The Clydesiders Trilogy

Hidden Glasgow

Chapter XIII.
Lord Clyde

Lord Clyde

Lord Clyde.
Statue by Foley. Erected 5th August, 1868.

One of the foremost names on our city’s roll of honour is that of Colin Campbell, Lord Clyde. Closely identified, as he was, with much that is glorious in our national history, he started life in comparatively humble circumstances.

Of all those whose careers we have undertaken to describe he was born the nearest to the Square which his statue now adorns. Standing in the Square, at the north-west corner of the Municipal Buildings, and looking eastwards, you can see his birth-place. It was the west side of High John Street (No. 63), the first close up from George Street. He was the eldest son of John M’Liver and Agnes Campbell, who were married on the 9th of January, 1792. Colin was their eldest son, and born at the close of the same year. His father was at the time a working wright, and could boast of honourable lineage and connection. He had been born on his father’s estate of Ardnave, in the island of Islay. This gentleman, the grandfather of Lord Clyde, had followed Prince Charlie in the rebellion of 1745. After fateful Culloden his estate was forfeited, and he removed to Glasgow, where his children grew up and followed the handicrafts of the citizens.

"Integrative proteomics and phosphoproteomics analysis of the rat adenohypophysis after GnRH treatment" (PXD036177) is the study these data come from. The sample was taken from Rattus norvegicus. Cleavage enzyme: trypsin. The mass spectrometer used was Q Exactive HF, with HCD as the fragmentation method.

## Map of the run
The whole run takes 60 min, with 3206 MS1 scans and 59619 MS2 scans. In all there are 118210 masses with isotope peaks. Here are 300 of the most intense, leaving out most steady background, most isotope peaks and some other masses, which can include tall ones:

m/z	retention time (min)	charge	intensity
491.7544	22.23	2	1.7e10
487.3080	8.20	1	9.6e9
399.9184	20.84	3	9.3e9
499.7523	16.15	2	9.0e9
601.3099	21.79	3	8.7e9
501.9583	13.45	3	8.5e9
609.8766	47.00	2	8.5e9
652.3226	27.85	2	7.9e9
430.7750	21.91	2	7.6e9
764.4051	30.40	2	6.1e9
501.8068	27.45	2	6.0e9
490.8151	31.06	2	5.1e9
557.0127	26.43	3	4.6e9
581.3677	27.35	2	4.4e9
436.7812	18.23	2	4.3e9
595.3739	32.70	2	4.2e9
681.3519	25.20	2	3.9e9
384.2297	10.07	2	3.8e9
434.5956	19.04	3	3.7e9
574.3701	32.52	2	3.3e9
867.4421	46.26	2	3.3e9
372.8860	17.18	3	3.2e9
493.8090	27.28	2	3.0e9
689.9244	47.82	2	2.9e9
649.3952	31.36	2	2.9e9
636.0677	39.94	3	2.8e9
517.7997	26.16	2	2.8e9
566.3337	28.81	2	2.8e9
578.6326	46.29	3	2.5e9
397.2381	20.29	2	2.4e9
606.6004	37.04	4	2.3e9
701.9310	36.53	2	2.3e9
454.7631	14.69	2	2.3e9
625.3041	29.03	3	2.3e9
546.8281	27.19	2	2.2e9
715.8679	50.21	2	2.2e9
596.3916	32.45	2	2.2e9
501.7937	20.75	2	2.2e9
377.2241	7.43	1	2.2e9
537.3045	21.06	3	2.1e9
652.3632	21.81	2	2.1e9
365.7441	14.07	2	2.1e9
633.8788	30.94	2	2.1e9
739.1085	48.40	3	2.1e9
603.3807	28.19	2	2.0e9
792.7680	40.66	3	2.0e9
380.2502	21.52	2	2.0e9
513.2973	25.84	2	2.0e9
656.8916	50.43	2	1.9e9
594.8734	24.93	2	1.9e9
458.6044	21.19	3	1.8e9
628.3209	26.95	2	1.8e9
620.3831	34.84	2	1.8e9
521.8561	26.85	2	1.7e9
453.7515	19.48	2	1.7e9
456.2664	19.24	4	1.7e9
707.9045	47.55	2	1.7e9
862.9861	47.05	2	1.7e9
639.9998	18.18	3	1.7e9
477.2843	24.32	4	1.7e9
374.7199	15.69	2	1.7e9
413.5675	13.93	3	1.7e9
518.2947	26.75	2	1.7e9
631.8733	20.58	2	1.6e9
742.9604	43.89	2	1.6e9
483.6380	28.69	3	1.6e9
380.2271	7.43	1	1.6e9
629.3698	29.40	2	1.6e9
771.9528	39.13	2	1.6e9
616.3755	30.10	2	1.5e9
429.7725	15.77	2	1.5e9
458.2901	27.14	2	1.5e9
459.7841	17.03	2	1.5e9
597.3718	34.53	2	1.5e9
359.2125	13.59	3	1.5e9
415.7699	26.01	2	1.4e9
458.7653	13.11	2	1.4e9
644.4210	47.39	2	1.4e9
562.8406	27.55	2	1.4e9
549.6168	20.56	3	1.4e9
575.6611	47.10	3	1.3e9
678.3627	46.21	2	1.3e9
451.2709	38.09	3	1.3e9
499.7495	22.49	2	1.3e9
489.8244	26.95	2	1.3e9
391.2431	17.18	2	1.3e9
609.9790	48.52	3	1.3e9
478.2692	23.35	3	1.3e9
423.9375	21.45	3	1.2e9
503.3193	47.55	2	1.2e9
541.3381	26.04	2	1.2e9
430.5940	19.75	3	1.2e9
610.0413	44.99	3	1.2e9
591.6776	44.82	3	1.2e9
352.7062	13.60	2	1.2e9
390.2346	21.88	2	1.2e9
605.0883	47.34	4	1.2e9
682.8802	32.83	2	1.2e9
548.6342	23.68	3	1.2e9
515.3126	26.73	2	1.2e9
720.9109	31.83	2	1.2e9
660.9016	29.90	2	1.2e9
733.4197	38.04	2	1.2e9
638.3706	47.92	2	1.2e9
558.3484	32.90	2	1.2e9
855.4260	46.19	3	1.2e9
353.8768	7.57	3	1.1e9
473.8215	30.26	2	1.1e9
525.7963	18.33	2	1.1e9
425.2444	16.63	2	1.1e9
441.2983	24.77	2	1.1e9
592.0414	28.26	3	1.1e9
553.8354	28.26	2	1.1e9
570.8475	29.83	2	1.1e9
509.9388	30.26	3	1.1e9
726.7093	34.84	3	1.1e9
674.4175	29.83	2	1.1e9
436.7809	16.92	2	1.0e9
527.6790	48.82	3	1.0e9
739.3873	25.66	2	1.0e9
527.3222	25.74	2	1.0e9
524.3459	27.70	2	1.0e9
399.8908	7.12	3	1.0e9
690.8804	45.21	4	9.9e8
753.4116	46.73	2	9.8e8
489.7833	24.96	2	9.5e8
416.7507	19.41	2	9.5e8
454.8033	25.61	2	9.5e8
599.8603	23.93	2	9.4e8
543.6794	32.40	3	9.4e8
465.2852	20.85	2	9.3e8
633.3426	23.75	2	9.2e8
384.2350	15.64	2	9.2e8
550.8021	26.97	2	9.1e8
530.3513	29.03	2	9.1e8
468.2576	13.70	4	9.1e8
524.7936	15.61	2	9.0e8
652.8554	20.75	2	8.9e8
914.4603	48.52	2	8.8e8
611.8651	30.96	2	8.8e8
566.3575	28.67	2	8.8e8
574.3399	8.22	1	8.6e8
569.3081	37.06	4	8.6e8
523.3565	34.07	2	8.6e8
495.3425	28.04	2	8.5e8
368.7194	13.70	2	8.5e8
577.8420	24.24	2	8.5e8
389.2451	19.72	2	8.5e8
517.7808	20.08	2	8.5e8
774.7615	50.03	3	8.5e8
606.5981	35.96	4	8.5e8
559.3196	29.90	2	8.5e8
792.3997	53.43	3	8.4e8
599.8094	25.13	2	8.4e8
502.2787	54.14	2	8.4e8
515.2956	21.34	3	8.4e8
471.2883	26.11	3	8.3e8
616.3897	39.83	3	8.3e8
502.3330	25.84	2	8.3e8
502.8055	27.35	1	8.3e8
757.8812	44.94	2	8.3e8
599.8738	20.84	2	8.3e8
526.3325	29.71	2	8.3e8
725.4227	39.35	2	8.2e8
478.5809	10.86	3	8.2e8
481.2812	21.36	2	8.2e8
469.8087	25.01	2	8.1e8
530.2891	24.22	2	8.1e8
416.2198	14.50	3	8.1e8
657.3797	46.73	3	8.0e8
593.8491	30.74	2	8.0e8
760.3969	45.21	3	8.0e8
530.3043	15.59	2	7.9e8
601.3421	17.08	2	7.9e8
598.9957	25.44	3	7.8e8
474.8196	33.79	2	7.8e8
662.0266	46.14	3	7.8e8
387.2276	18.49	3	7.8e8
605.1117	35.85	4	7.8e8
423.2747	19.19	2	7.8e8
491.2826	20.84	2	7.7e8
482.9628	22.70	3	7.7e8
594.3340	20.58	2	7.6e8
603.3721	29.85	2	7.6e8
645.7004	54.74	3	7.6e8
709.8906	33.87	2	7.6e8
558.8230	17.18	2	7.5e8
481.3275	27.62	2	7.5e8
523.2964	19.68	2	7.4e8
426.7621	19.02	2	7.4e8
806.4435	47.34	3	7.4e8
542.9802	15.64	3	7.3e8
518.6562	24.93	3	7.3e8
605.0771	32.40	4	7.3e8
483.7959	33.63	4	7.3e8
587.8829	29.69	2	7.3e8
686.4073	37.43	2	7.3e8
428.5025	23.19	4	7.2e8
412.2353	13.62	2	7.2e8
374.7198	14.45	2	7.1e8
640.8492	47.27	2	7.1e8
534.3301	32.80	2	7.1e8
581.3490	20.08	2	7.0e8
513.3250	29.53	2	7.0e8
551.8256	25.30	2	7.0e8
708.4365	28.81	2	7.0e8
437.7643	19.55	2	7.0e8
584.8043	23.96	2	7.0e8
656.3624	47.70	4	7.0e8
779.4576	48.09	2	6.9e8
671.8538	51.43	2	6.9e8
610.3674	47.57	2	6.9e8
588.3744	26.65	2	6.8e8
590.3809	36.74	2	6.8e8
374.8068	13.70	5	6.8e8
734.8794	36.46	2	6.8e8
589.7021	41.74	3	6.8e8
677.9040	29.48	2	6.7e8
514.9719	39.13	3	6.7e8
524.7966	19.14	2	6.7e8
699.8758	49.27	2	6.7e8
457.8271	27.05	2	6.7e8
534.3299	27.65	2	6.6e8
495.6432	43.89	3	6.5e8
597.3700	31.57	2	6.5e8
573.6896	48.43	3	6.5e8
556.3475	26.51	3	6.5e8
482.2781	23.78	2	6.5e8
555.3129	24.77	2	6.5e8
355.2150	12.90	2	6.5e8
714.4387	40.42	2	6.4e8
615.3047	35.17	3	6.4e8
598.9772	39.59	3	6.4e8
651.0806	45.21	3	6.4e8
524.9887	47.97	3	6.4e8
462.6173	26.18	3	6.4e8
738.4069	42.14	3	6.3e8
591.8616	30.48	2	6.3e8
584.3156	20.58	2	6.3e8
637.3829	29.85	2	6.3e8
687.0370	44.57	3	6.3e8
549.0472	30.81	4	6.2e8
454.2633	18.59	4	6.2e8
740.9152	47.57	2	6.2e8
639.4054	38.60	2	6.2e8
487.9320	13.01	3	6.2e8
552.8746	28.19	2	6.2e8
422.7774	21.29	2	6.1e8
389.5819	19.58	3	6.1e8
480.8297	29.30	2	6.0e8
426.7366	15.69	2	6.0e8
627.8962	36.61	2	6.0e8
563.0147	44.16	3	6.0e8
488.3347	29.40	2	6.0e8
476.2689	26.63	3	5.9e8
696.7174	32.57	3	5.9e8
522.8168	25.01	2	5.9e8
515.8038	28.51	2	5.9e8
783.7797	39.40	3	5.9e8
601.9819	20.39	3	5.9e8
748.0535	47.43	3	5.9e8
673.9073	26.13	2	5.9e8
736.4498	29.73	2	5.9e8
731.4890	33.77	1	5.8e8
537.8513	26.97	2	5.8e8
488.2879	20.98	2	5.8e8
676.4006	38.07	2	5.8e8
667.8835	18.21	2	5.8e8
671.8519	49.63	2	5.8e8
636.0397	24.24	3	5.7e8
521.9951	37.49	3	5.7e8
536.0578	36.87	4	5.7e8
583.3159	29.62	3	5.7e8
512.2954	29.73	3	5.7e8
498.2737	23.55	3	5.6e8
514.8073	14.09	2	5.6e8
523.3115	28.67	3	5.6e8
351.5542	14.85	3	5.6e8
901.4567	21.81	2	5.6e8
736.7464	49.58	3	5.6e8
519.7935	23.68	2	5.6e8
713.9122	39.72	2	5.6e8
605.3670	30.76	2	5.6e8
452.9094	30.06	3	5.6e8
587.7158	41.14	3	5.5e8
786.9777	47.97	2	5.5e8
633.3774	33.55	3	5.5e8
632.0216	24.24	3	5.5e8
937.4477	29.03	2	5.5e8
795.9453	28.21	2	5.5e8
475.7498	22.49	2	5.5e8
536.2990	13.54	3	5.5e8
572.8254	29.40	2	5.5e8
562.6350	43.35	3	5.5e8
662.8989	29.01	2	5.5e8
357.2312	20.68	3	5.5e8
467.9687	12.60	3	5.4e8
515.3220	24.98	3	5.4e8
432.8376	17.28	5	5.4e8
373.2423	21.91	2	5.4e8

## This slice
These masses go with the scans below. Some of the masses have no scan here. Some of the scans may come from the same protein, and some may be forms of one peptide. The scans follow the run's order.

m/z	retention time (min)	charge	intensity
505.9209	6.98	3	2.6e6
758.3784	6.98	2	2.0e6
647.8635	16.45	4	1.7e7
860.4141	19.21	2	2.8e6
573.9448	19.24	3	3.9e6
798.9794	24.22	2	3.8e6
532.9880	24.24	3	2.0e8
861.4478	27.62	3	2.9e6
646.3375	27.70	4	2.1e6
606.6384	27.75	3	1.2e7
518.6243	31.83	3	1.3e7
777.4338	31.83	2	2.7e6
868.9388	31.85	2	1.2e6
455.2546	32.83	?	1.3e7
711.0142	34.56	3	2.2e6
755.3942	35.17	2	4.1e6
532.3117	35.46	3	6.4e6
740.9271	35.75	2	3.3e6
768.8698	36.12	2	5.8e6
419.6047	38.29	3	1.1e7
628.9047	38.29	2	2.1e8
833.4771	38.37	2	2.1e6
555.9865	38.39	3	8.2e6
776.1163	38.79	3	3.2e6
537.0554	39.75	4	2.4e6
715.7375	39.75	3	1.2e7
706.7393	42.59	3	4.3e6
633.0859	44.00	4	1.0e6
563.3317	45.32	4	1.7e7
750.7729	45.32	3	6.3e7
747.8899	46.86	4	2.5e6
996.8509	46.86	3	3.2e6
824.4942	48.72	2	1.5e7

Agnes Campbell, Colin’s mother, was the daughter of another old Highland house, who had good position in Islay. His kinsmen on both sides had at all times the martial spirit, and when the western feuds were quieted, and the Jacobite movements overcome, many of them served in the army with distinction.

In the home in High John Street there came to be a family of four. Among these there was a sister near to his own age to whom he was deeply attached. She was fortunately spared to be his correspondent and companion in riper years, and to minister to him at the close of life.

So far as we can learn, he was a very modest, patient boy. His extreme modesty was diminished neither by age, rank, nor honour. All through life he shrank from every kid of notoriety, and was most unwilling to lend his journals and preserved correspondence for biographical purposes.

Even in his will the reference to these is quite characteristic of the man. After leaving directions to his trustees, of whom our own Sir Archibald Alison, the son of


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